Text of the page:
> Binary math is simplified if you use "Two's Complement" representation of the
> binary for negative numbers.
> That is how computers like to do it.
> This would make the representation backwards from what you would
think. > Basically, take a positive representation, flip the bits, then add 1. > Take the value +1 = 0000001
> Flip the bits to make negative = 1111110
> Add 1 = 11111111
>
> So 11111111 = -1 in a Signed Byte
> In an Unsigned Byte, it would be 255
>
> Hope this helps to clear things up a little.
>
> Gerald
>
>
> "Ruffin Bailey" <ka****@mailinator.com> wrote in message
> news:fd**************************@posting.google.c om...
> > "Cablewizard" <Ca*********@Yahoo.com> wrote in message
> news:<#T**************@TK2MSFTNGP12.phx.gbl>...
> > > Additionally, by storing the Boolean value as all 1's or all 0's, you get
an
> > > additional performance gain when dealing with IO, as you can
ignore the
Byte
> > > Ordering (Little/Middle/Big Endean). 1111 = 1111 forward or

backward.
> >
> > What the heck is middle endian? ;^) The other two, being a Mac
user > > when I'm not at work, have pretty clear meanings.
> >
> > But this makes some sense for why things are -1 and not 1 or (as you > > point out below) -0. False is "everything off" and True is "every
> > switch on". And 11111111 = -1 -- but it's not -1 in signed Integers, > > which is confusing. That'd be 10000001, right?
> >
> > > IF you did have a 1 Bit signed integer type, if the value was not 0, it
> would
> > > be -1 (or -0, but that's a discussion for another day)
> >
> > Actually that makes sense and we can dispense with the new

discussion! > > ;^) That's part of my original wondering about why it works as it
> > does. 10000000 in a signed byte would be "negative 0000000". I've > > done just enough assembly
> > (http://mywebpages.comcast.net/rufbo1/mactari/mact.html) to have a
> > decent handle on how the bits work. It would have made sense to me to > > have "official True" be 10000000 (a quick rol to check) or 00000001 > > (1=1), but 10000001 (signed -1) didn't make much sense at all.
> >
> > Now, again, 11111111 is -1 in unsigned bytes, right? That makes some > > sense as True.
> >
> > Though admittedly I'm starting to wonder if I haven't got negative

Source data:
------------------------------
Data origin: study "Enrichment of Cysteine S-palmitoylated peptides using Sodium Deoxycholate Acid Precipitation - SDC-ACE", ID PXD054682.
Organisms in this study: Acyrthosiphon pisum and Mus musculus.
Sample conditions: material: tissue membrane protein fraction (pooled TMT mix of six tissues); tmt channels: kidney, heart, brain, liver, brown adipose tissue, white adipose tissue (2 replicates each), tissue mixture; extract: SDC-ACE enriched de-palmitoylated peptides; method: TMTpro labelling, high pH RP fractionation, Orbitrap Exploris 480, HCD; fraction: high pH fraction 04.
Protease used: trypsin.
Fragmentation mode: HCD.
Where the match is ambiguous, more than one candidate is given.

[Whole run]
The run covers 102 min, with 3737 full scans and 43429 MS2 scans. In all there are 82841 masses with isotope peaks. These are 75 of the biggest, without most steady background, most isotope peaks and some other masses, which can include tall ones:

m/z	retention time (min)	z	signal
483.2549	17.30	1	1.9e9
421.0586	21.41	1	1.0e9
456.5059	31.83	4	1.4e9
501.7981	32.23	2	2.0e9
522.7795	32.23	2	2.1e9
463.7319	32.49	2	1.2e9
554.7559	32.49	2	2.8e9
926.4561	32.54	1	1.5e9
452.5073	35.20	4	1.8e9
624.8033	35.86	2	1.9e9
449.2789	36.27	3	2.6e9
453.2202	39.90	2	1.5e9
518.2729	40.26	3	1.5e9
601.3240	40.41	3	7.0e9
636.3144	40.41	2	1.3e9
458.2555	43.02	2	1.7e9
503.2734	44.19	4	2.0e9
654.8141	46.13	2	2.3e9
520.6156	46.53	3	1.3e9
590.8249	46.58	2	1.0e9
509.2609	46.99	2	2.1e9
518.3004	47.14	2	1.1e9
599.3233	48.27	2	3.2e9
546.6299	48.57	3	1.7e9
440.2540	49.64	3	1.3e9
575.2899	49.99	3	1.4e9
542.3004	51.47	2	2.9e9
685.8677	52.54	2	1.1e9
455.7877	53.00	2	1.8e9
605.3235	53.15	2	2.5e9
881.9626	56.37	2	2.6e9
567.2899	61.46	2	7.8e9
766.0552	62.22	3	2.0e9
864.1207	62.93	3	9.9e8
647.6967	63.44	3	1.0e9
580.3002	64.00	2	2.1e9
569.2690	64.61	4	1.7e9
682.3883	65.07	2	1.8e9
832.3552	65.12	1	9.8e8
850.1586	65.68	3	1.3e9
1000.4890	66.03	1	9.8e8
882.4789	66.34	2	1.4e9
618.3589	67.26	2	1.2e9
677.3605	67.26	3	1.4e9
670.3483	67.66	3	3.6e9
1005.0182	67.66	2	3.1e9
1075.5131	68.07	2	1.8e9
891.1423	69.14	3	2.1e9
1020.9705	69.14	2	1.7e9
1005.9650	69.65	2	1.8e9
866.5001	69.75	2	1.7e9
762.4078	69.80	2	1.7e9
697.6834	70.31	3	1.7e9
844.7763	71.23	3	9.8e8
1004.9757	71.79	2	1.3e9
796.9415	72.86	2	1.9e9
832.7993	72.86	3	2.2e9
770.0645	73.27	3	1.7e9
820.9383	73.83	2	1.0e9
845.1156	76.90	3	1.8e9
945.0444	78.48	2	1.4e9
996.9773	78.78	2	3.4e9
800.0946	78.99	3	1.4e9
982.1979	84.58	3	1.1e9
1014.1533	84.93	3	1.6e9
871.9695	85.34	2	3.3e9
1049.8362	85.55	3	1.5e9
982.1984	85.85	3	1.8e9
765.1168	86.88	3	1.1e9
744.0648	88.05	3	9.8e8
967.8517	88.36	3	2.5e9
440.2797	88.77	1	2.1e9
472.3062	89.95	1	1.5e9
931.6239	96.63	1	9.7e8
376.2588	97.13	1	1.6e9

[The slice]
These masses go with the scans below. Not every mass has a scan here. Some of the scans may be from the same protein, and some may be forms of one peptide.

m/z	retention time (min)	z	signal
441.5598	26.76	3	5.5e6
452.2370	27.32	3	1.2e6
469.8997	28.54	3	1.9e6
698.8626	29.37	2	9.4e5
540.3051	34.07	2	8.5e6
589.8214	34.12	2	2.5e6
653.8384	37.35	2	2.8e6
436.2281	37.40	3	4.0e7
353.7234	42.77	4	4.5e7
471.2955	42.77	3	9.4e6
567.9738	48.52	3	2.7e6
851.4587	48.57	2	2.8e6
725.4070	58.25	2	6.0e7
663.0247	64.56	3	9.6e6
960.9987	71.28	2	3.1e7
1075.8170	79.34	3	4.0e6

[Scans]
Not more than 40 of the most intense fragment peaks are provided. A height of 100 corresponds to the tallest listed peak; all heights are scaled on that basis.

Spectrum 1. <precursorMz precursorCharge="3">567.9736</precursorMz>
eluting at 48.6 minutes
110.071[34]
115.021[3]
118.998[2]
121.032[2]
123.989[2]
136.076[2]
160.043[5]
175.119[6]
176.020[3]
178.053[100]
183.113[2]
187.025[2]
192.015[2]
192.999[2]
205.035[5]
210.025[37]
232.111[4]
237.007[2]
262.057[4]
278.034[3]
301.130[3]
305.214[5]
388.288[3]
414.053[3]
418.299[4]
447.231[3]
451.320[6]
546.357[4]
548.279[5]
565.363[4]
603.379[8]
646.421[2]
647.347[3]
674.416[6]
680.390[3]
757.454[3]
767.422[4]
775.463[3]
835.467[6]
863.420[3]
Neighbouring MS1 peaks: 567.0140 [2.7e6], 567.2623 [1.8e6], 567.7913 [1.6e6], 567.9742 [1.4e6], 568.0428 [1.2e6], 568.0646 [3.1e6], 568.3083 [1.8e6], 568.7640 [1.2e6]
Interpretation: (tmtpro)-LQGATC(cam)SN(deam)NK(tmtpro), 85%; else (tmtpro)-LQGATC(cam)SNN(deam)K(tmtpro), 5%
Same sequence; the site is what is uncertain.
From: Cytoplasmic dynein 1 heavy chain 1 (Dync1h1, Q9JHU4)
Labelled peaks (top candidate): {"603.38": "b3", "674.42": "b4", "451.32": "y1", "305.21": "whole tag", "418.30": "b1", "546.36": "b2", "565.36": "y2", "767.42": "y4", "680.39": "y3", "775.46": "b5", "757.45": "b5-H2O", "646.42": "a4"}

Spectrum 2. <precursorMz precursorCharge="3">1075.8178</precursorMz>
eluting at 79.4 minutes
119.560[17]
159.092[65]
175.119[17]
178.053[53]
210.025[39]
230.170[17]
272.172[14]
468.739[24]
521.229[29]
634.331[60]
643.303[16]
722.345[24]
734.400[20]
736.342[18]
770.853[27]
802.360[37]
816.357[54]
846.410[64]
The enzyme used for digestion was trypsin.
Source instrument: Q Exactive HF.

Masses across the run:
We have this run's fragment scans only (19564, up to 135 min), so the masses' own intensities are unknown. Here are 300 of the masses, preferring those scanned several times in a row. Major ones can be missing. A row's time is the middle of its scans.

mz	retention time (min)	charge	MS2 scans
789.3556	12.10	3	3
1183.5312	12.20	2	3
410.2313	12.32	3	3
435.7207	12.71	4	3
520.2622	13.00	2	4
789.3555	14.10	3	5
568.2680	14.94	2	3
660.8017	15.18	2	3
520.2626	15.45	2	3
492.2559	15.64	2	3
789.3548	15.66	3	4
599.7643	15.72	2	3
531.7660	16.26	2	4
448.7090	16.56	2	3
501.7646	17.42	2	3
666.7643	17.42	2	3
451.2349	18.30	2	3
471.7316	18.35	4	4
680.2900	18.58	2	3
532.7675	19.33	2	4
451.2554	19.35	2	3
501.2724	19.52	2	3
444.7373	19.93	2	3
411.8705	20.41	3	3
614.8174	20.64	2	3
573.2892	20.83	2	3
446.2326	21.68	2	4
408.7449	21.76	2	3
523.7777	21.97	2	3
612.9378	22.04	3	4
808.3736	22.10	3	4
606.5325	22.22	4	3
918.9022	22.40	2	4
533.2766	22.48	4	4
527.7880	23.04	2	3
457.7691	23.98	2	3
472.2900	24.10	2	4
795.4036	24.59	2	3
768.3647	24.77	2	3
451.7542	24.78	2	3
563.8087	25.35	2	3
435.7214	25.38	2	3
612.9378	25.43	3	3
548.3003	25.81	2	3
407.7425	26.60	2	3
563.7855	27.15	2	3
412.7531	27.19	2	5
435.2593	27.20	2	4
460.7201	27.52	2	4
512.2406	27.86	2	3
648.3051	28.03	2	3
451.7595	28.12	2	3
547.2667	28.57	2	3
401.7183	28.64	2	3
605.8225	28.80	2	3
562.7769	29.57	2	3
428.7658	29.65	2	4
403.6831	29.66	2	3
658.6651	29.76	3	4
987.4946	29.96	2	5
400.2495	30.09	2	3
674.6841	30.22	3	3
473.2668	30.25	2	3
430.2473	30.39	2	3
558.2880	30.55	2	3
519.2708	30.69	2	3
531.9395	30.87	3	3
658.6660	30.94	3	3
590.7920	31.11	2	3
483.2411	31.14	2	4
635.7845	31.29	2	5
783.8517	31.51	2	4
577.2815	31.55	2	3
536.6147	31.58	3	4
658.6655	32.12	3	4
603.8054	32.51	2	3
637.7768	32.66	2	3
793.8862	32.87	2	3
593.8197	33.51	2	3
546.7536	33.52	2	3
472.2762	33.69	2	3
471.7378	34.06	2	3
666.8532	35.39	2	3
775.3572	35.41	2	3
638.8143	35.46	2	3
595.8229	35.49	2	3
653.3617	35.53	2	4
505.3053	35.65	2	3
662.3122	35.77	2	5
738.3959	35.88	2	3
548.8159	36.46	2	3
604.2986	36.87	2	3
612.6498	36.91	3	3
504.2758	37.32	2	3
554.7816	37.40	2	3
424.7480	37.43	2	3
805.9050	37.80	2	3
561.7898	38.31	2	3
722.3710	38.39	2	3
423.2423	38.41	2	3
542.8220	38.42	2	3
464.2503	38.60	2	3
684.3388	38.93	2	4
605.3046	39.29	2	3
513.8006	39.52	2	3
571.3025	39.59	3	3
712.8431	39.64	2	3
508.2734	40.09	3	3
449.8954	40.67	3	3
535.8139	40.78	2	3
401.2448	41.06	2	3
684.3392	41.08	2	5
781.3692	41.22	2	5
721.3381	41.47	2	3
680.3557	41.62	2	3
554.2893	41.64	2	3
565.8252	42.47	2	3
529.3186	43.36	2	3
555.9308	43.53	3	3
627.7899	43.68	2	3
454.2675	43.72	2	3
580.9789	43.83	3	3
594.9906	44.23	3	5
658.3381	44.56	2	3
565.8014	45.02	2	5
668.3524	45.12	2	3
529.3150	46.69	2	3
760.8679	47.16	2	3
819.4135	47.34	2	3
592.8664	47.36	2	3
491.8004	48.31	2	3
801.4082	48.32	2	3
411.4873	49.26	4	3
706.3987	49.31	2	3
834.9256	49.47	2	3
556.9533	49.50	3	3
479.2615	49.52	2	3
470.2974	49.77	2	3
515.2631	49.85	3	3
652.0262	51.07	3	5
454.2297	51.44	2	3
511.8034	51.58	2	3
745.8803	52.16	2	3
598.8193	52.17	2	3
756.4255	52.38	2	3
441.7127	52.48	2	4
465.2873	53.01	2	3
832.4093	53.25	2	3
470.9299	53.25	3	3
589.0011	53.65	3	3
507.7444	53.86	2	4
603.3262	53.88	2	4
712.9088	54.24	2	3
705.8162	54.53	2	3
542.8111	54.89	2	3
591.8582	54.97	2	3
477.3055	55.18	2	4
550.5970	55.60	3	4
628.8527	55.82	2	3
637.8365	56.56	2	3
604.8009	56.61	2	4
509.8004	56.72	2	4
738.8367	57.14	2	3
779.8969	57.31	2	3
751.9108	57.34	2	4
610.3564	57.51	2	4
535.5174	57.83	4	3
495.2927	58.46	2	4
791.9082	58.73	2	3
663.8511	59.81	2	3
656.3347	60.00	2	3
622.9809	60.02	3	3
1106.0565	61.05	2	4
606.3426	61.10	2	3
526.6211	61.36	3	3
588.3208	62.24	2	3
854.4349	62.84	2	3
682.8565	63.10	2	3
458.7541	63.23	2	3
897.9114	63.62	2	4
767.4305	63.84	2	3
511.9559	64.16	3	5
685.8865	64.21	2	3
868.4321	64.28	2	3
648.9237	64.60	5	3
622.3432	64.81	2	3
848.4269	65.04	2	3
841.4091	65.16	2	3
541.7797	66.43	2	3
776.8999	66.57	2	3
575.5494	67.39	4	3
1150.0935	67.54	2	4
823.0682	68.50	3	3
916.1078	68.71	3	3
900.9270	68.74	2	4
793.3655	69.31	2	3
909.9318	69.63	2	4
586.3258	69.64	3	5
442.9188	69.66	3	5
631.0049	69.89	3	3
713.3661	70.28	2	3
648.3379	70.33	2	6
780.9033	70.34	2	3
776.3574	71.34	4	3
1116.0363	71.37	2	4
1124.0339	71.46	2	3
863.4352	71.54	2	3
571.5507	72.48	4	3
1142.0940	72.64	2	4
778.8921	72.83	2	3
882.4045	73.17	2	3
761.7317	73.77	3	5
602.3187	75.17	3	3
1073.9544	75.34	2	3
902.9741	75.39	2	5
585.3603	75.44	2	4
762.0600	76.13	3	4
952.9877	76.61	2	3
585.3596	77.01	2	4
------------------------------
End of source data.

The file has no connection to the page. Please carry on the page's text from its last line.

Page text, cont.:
> > signed byte expressions off in my head, as everyone seems to accept > > 11111111 (realizing I'm simplifying everything using one byte instead > > of 32 bit fun) as -1 *signed*. ???
> >
> > > A Boolean evaluation of an expression is actually a double negative. > > > If an expression does not evaluate to False(0), then it must be

True. So
all
> non
> > > zero values are True.
> >
> > That's been mentioned a few times, and immediately after posting it > > occurred to me to check and see what CBool(1) gave me (True). But why > > CInt(True) gave me -1 for "official True" was a mystery. I think the > > "all bits True in the byte" makes the most sense. Whether that's -1 > > in signed- or unsigned-land, I'll straighten out in my head later!
> >
> > Thanks everyone for the posts. Feel free to lambast my relatively
> > weak grasping of the situation! If I didn't have so many bad habits > > already, the "Turn on Option Strict" post my be the best suggestion of > > them all.
> >
> > Ruffin Bailey
>
>



Nov 20 '05 #30

P: n/a
Actually, I have been rejecting another thought on this ( or rather
rejecting bringing it up ), but in JavaScript, when you look for an index of
something, it will either return False ( -1) or the index of the string. Now
once upon a time, ( and I might be wrong ), I thought that VB used to have
'1' based strings so to return '0' ( False ) meant you could not find the
occurance, this makes perfect sense to me if your strings are '1' based,
just as it does to return (-1) if your strings are '0' based.

Perhaps this is what made the difference ?

--

OHM ( Terry Burns )
. . . One-Handed-Man . . .
"Ruffin Bailey" <ka****@mailinator.com> wrote in message
news:fd**************************@posting.google.c om...
I coulda sworn I was given an explanation during an AppDev class years
ago for VB6, but don't recall the answer. Why is it that -1 is True
in Visual Basic (and now VB.NET)? Bit flags seem like they should
always be 0 or 1 to me... (not that I haven't used VB long enough by
now to know better).

Sorry to pester, but "why is -1 = true?" is a difficult thing to
Google!

Ruffin Bailey

Nov 20 '05 #31

P: n/a
"Cablewizard" <Ca*********@Yahoo.com> wrote in message news:<#w**************@TK2MSFTNGP12.phx.gbl>...
In the end, I think Greg deserves the vote for the "best" answer.
FALSE = 0
TRUE = !FALSE
Well, the obvious interesting question comes from why CBool(True)
gives -1. If Option Strict is Off, TRUE = !0 works, but the
curiousity is why "official True" is -1, not 1. Practically speaking
there's no reason to bother, I suppose, but my neurosis makes things
like this bother me. ;^)

Tried a few bits of C# to see if there's an equivalent (fraid I
haven't had much programming time in C#, though a good deal in Java),
and it seems to essentially "have Option Strict On", like it or not:
Console.WriteLine((int)true);
Console.WriteLine((Boolean)-1);
Console.WriteLine((Boolean)1);
Console.WriteLine((Boolean)0);